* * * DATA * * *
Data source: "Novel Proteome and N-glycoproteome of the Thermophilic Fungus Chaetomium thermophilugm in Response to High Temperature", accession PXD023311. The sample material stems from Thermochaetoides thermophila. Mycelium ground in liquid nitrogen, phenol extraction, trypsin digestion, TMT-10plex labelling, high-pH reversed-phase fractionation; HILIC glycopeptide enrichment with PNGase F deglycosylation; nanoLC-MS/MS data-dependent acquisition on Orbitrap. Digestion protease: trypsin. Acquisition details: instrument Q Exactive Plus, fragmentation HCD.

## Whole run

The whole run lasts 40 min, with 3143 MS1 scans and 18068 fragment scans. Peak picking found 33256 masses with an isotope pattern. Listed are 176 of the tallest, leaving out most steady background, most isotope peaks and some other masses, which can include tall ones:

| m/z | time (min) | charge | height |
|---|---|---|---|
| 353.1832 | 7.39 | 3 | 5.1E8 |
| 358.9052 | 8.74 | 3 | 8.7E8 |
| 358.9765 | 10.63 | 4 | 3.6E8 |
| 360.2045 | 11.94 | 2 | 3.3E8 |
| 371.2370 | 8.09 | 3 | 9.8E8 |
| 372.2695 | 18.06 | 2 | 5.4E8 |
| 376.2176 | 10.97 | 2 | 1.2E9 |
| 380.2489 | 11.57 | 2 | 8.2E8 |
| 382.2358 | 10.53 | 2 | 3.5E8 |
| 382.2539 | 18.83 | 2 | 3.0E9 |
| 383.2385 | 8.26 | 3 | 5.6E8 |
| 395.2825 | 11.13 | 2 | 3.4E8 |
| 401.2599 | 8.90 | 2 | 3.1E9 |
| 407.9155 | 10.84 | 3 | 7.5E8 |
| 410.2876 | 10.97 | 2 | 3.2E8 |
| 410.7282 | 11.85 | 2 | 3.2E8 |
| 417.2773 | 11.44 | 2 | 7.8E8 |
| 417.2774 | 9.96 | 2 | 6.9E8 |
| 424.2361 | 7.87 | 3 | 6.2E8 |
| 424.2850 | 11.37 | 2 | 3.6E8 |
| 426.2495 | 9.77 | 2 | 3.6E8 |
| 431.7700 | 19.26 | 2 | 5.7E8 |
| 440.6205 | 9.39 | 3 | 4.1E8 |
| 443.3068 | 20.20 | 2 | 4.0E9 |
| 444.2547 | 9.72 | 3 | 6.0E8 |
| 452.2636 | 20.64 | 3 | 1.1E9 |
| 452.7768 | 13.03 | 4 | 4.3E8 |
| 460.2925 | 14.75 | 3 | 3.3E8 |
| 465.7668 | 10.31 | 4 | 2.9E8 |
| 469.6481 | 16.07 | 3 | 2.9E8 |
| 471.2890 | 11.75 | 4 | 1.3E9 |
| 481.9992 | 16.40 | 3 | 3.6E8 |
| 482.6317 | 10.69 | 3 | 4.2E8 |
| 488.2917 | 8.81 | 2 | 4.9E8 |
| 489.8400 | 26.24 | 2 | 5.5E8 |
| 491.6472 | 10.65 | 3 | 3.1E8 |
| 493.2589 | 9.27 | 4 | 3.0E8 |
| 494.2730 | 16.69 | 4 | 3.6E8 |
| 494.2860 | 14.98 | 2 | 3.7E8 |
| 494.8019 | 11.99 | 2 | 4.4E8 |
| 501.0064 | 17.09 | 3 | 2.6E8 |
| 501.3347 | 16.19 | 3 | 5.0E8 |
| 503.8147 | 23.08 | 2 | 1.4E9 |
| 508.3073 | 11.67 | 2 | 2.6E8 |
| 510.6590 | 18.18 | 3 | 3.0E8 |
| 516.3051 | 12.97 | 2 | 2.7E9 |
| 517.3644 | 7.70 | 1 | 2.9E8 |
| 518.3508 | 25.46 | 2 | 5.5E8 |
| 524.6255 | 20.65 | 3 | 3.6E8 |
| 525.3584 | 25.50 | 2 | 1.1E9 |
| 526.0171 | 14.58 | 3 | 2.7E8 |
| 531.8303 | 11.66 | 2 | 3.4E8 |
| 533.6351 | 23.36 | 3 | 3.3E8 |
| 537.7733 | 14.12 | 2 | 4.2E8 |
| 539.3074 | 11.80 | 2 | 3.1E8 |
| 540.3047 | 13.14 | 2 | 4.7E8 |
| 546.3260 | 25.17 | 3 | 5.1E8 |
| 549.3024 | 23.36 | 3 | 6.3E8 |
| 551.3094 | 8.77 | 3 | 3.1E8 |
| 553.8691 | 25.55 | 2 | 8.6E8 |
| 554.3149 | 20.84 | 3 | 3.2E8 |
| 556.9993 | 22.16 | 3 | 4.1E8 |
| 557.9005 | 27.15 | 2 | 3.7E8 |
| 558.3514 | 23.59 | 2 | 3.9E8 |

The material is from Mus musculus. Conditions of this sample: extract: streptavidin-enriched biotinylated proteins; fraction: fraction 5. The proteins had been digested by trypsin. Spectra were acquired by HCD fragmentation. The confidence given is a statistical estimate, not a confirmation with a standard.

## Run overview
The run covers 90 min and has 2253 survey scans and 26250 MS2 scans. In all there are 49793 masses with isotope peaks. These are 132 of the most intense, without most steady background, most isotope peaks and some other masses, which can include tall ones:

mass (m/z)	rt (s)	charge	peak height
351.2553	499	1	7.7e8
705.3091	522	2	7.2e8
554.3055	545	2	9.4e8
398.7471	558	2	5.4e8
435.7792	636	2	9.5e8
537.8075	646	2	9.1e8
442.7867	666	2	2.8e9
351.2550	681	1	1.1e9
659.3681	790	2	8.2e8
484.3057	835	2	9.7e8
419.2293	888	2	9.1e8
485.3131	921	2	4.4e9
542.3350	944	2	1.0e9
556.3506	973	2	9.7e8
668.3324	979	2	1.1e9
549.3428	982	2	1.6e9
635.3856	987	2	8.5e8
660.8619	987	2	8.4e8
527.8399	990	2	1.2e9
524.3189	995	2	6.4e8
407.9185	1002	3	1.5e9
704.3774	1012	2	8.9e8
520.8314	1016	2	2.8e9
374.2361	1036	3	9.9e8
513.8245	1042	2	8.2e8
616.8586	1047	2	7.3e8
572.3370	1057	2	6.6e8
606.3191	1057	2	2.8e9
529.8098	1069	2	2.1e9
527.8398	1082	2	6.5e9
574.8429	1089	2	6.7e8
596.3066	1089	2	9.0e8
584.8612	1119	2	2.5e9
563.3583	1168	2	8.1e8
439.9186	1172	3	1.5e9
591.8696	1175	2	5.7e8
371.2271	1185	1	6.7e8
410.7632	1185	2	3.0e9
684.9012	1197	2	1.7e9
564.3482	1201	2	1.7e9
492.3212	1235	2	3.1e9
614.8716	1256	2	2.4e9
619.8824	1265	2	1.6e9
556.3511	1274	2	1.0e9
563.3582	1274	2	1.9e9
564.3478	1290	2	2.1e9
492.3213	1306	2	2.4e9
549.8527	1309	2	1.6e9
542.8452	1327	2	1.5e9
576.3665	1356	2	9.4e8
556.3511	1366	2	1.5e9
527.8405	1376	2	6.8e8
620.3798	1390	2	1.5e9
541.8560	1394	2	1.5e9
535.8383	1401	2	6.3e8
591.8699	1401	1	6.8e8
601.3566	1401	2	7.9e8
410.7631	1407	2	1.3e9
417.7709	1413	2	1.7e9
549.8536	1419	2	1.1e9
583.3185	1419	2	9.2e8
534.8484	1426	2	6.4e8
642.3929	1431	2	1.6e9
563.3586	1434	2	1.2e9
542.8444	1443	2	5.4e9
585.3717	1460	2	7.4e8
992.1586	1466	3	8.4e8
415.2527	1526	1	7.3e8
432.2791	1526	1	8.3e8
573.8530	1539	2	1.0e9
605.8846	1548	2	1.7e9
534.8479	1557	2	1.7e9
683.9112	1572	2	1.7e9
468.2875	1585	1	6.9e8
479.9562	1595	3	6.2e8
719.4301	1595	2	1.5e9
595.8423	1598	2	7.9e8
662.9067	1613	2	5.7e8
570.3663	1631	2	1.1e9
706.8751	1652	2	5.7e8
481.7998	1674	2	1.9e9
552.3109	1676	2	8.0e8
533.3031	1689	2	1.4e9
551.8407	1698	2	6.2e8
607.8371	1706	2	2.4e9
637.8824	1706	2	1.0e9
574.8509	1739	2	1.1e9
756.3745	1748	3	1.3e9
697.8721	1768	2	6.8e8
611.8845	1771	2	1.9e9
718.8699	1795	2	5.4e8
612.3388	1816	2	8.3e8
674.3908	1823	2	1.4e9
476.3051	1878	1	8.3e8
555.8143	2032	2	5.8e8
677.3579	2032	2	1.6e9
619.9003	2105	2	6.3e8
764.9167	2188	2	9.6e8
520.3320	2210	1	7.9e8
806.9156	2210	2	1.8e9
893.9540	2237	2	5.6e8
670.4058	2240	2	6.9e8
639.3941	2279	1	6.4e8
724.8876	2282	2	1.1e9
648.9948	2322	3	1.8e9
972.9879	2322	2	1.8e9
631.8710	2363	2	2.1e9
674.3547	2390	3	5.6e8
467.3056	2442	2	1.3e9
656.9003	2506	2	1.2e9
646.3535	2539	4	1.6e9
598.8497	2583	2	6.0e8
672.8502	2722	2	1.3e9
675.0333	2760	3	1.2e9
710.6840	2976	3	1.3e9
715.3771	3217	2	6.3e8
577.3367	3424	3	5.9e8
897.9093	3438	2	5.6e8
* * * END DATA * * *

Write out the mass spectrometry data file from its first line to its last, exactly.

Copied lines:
Data source: "Novel Proteome and N-glycoproteome of the Thermophilic Fungus Chaetomium thermophilugm in Response to High Temperature", accession PXD023311. The sample material stems from Thermochaetoides thermophila. Mycelium ground in liquid nitrogen, phenol extraction, trypsin digestion, TMT-10plex labelling, high-pH reversed-phase fractionation; HILIC glycopeptide enrichment with PNGase F deglycosylation; nanoLC-MS/MS data-dependent acquisition on Orbitrap. Digestion protease: trypsin. Acquisition details: instrument Q Exactive Plus, fragmentation HCD.

## Whole run

The whole run lasts 40 min, with 3143 MS1 scans and 18068 fragment scans. Peak picking found 33256 masses with an isotope pattern. Listed are 176 of the tallest, leaving out most steady background, most isotope peaks and some other masses, which can include tall ones:

| m/z | time (min) | charge | height |
|---|---|---|---|
| 353.1832 | 7.39 | 3 | 5.1E8 |
| 358.9052 | 8.74 | 3 | 8.7E8 |
| 358.9765 | 10.63 | 4 | 3.6E8 |
| 360.2045 | 11.94 | 2 | 3.3E8 |
| 371.2370 | 8.09 | 3 | 9.8E8 |
| 372.2695 | 18.06 | 2 | 5.4E8 |
| 376.2176 | 10.97 | 2 | 1.2E9 |
| 380.2489 | 11.57 | 2 | 8.2E8 |
| 382.2358 | 10.53 | 2 | 3.5E8 |
| 382.2539 | 18.83 | 2 | 3.0E9 |
| 383.2385 | 8.26 | 3 | 5.6E8 |
| 395.2825 | 11.13 | 2 | 3.4E8 |
| 401.2599 | 8.90 | 2 | 3.1E9 |
| 407.9155 | 10.84 | 3 | 7.5E8 |
| 410.2876 | 10.97 | 2 | 3.2E8 |
| 410.7282 | 11.85 | 2 | 3.2E8 |
| 417.2773 | 11.44 | 2 | 7.8E8 |
| 417.2774 | 9.96 | 2 | 6.9E8 |
| 424.2361 | 7.87 | 3 | 6.2E8 |
| 424.2850 | 11.37 | 2 | 3.6E8 |
| 426.2495 | 9.77 | 2 | 3.6E8 |
| 431.7700 | 19.26 | 2 | 5.7E8 |
| 440.6205 | 9.39 | 3 | 4.1E8 |
| 443.3068 | 20.20 | 2 | 4.0E9 |
| 444.2547 | 9.72 | 3 | 6.0E8 |
| 452.2636 | 20.64 | 3 | 1.1E9 |
| 452.7768 | 13.03 | 4 | 4.3E8 |
| 460.2925 | 14.75 | 3 | 3.3E8 |
| 465.7668 | 10.31 | 4 | 2.9E8 |
| 469.6481 | 16.07 | 3 | 2.9E8 |
| 471.2890 | 11.75 | 4 | 1.3E9 |
| 481.9992 | 16.40 | 3 | 3.6E8 |
| 482.6317 | 10.69 | 3 | 4.2E8 |
| 488.2917 | 8.81 | 2 | 4.9E8 |
| 489.8400 | 26.24 | 2 | 5.5E8 |
| 491.6472 | 10.65 | 3 | 3.1E8 |
| 493.2589 | 9.27 | 4 | 3.0E8 |
| 494.2730 | 16.69 | 4 | 3.6E8 |
| 494.2860 | 14.98 | 2 | 3.7E8 |
| 494.8019 | 11.99 | 2 | 4.4E8 |
| 501.0064 | 17.09 | 3 | 2.6E8 |
| 501.3347 | 16.19 | 3 | 5.0E8 |
| 503.8147 | 23.08 | 2 | 1.4E9 |
| 508.3073 | 11.67 | 2 | 2.6E8 |
| 510.6590 | 18.18 | 3 | 3.0E8 |
| 516.3051 | 12.97 | 2 | 2.7E9 |
| 517.3644 | 7.70 | 1 | 2.9E8 |
| 518.3508 | 25.46 | 2 | 5.5E8 |
| 524.6255 | 20.65 | 3 | 3.6E8 |
| 525.3584 | 25.50 | 2 | 1.1E9 |
| 526.0171 | 14.58 | 3 | 2.7E8 |
| 531.8303 | 11.66 | 2 | 3.4E8 |
| 533.6351 | 23.36 | 3 | 3.3E8 |
| 537.7733 | 14.12 | 2 | 4.2E8 |
| 539.3074 | 11.80 | 2 | 3.1E8 |
| 540.3047 | 13.14 | 2 | 4.7E8 |
| 546.3260 | 25.17 | 3 | 5.1E8 |
| 549.3024 | 23.36 | 3 | 6.3E8 |
| 551.3094 | 8.77 | 3 | 3.1E8 |
| 553.8691 | 25.55 | 2 | 8.6E8 |
| 554.3149 | 20.84 | 3 | 3.2E8 |
| 556.9993 | 22.16 | 3 | 4.1E8 |
| 557.9005 | 27.15 | 2 | 3.7E8 |
| 558.3514 | 23.59 | 2 | 3.9E8 |

The material is from Mus musculus. Conditions of this sample: extract: streptavidin-enriched biotinylated proteins; fraction: fraction 5. The proteins had been digested by trypsin. Spectra were acquired by HCD fragmentation. The confidence given is a statistical estimate, not a confirmation with a standard.

## Run overview
The run covers 90 min and has 2253 survey scans and 26250 MS2 scans. In all there are 49793 masses with isotope peaks. These are 132 of the most intense, without most steady background, most isotope peaks and some other masses, which can include tall ones:

mass (m/z)	rt (s)	charge	peak height
351.2553	499	1	7.7e8
705.3091	522	2	7.2e8
554.3055	545	2	9.4e8
398.7471	558	2	5.4e8
435.7792	636	2	9.5e8
537.8075	646	2	9.1e8
442.7867	666	2	2.8e9
351.2550	681	1	1.1e9
659.3681	790	2	8.2e8
484.3057	835	2	9.7e8
419.2293	888	2	9.1e8
485.3131	921	2	4.4e9
542.3350	944	2	1.0e9
556.3506	973	2	9.7e8
668.3324	979	2	1.1e9
549.3428	982	2	1.6e9
635.3856	987	2	8.5e8
660.8619	987	2	8.4e8
527.8399	990	2	1.2e9
524.3189	995	2	6.4e8
407.9185	1002	3	1.5e9
704.3774	1012	2	8.9e8
520.8314	1016	2	2.8e9
374.2361	1036	3	9.9e8
513.8245	1042	2	8.2e8
616.8586	1047	2	7.3e8
572.3370	1057	2	6.6e8
606.3191	1057	2	2.8e9
529.8098	1069	2	2.1e9
527.8398	1082	2	6.5e9
574.8429	1089	2	6.7e8
596.3066	1089	2	9.0e8
584.8612	1119	2	2.5e9
563.3583	1168	2	8.1e8
439.9186	1172	3	1.5e9
591.8696	1175	2	5.7e8
371.2271	1185	1	6.7e8
410.7632	1185	2	3.0e9
684.9012	1197	2	1.7e9
564.3482	1201	2	1.7e9
492.3212	1235	2	3.1e9
614.8716	1256	2	2.4e9
619.8824	1265	2	1.6e9
556.3511	1274	2	1.0e9
563.3582	1274	2	1.9e9
564.3478	1290	2	2.1e9
492.3213	1306	2	2.4e9
549.8527	1309	2	1.6e9
542.8452	1327	2	1.5e9
576.3665	1356	2	9.4e8
556.3511	1366	2	1.5e9
527.8405	1376	2	6.8e8
620.3798	1390	2	1.5e9
541.8560	1394	2	1.5e9
535.8383	1401	2	6.3e8
591.8699	1401	1	6.8e8
601.3566	1401	2	7.9e8
410.7631	1407	2	1.3e9
417.7709	1413	2	1.7e9
549.8536	1419	2	1.1e9
583.3185	1419	2	9.2e8
534.8484	1426	2	6.4e8
642.3929	1431	2	1.6e9
563.3586	1434	2	1.2e9
542.8444	1443	2	5.4e9
585.3717	1460	2	7.4e8
992.1586	1466	3	8.4e8
415.2527	1526	1	7.3e8
432.2791	1526	1	8.3e8
573.8530	1539	2	1.0e9
605.8846	1548	2	1.7e9
534.8479	1557	2	1.7e9
683.9112	1572	2	1.7e9
468.2875	1585	1	6.9e8
479.9562	1595	3	6.2e8
719.4301	1595	2	1.5e9
595.8423	1598	2	7.9e8
662.9067	1613	2	5.7e8
570.3663	1631	2	1.1e9
706.8751	1652	2	5.7e8
481.7998	1674	2	1.9e9
552.3109	1676	2	8.0e8
533.3031	1689	2	1.4e9
551.8407	1698	2	6.2e8
607.8371	1706	2	2.4e9
637.8824	1706	2	1.0e9
574.8509	1739	2	1.1e9
756.3745	1748	3	1.3e9
697.8721	1768	2	6.8e8
611.8845	1771	2	1.9e9
718.8699	1795	2	5.4e8
612.3388	1816	2	8.3e8
674.3908	1823	2	1.4e9
476.3051	1878	1	8.3e8
555.8143	2032	2	5.8e8
677.3579	2032	2	1.6e9
619.9003	2105	2	6.3e8
764.9167	2188	2	9.6e8
520.3320	2210	1	7.9e8
806.9156	2210	2	1.8e9
893.9540	2237	2	5.6e8
670.4058	2240	2	6.9e8
639.3941	2279	1	6.4e8
724.8876	2282	2	1.1e9
648.9948	2322	3	1.8e9
972.9879	2322	2	1.8e9
631.8710	2363	2	2.1e9
674.3547	2390	3	5.6e8
467.3056	2442	2	1.3e9
656.9003	2506	2	1.2e9
646.3535	2539	4	1.6e9
598.8497	2583	2	6.0e8
672.8502	2722	2	1.3e9
675.0333	2760	3	1.2e9
710.6840	2976	3	1.3e9
715.3771	3217	2	6.3e8
577.3367	3424	3	5.9e8
897.9093	3438	2	5.6e8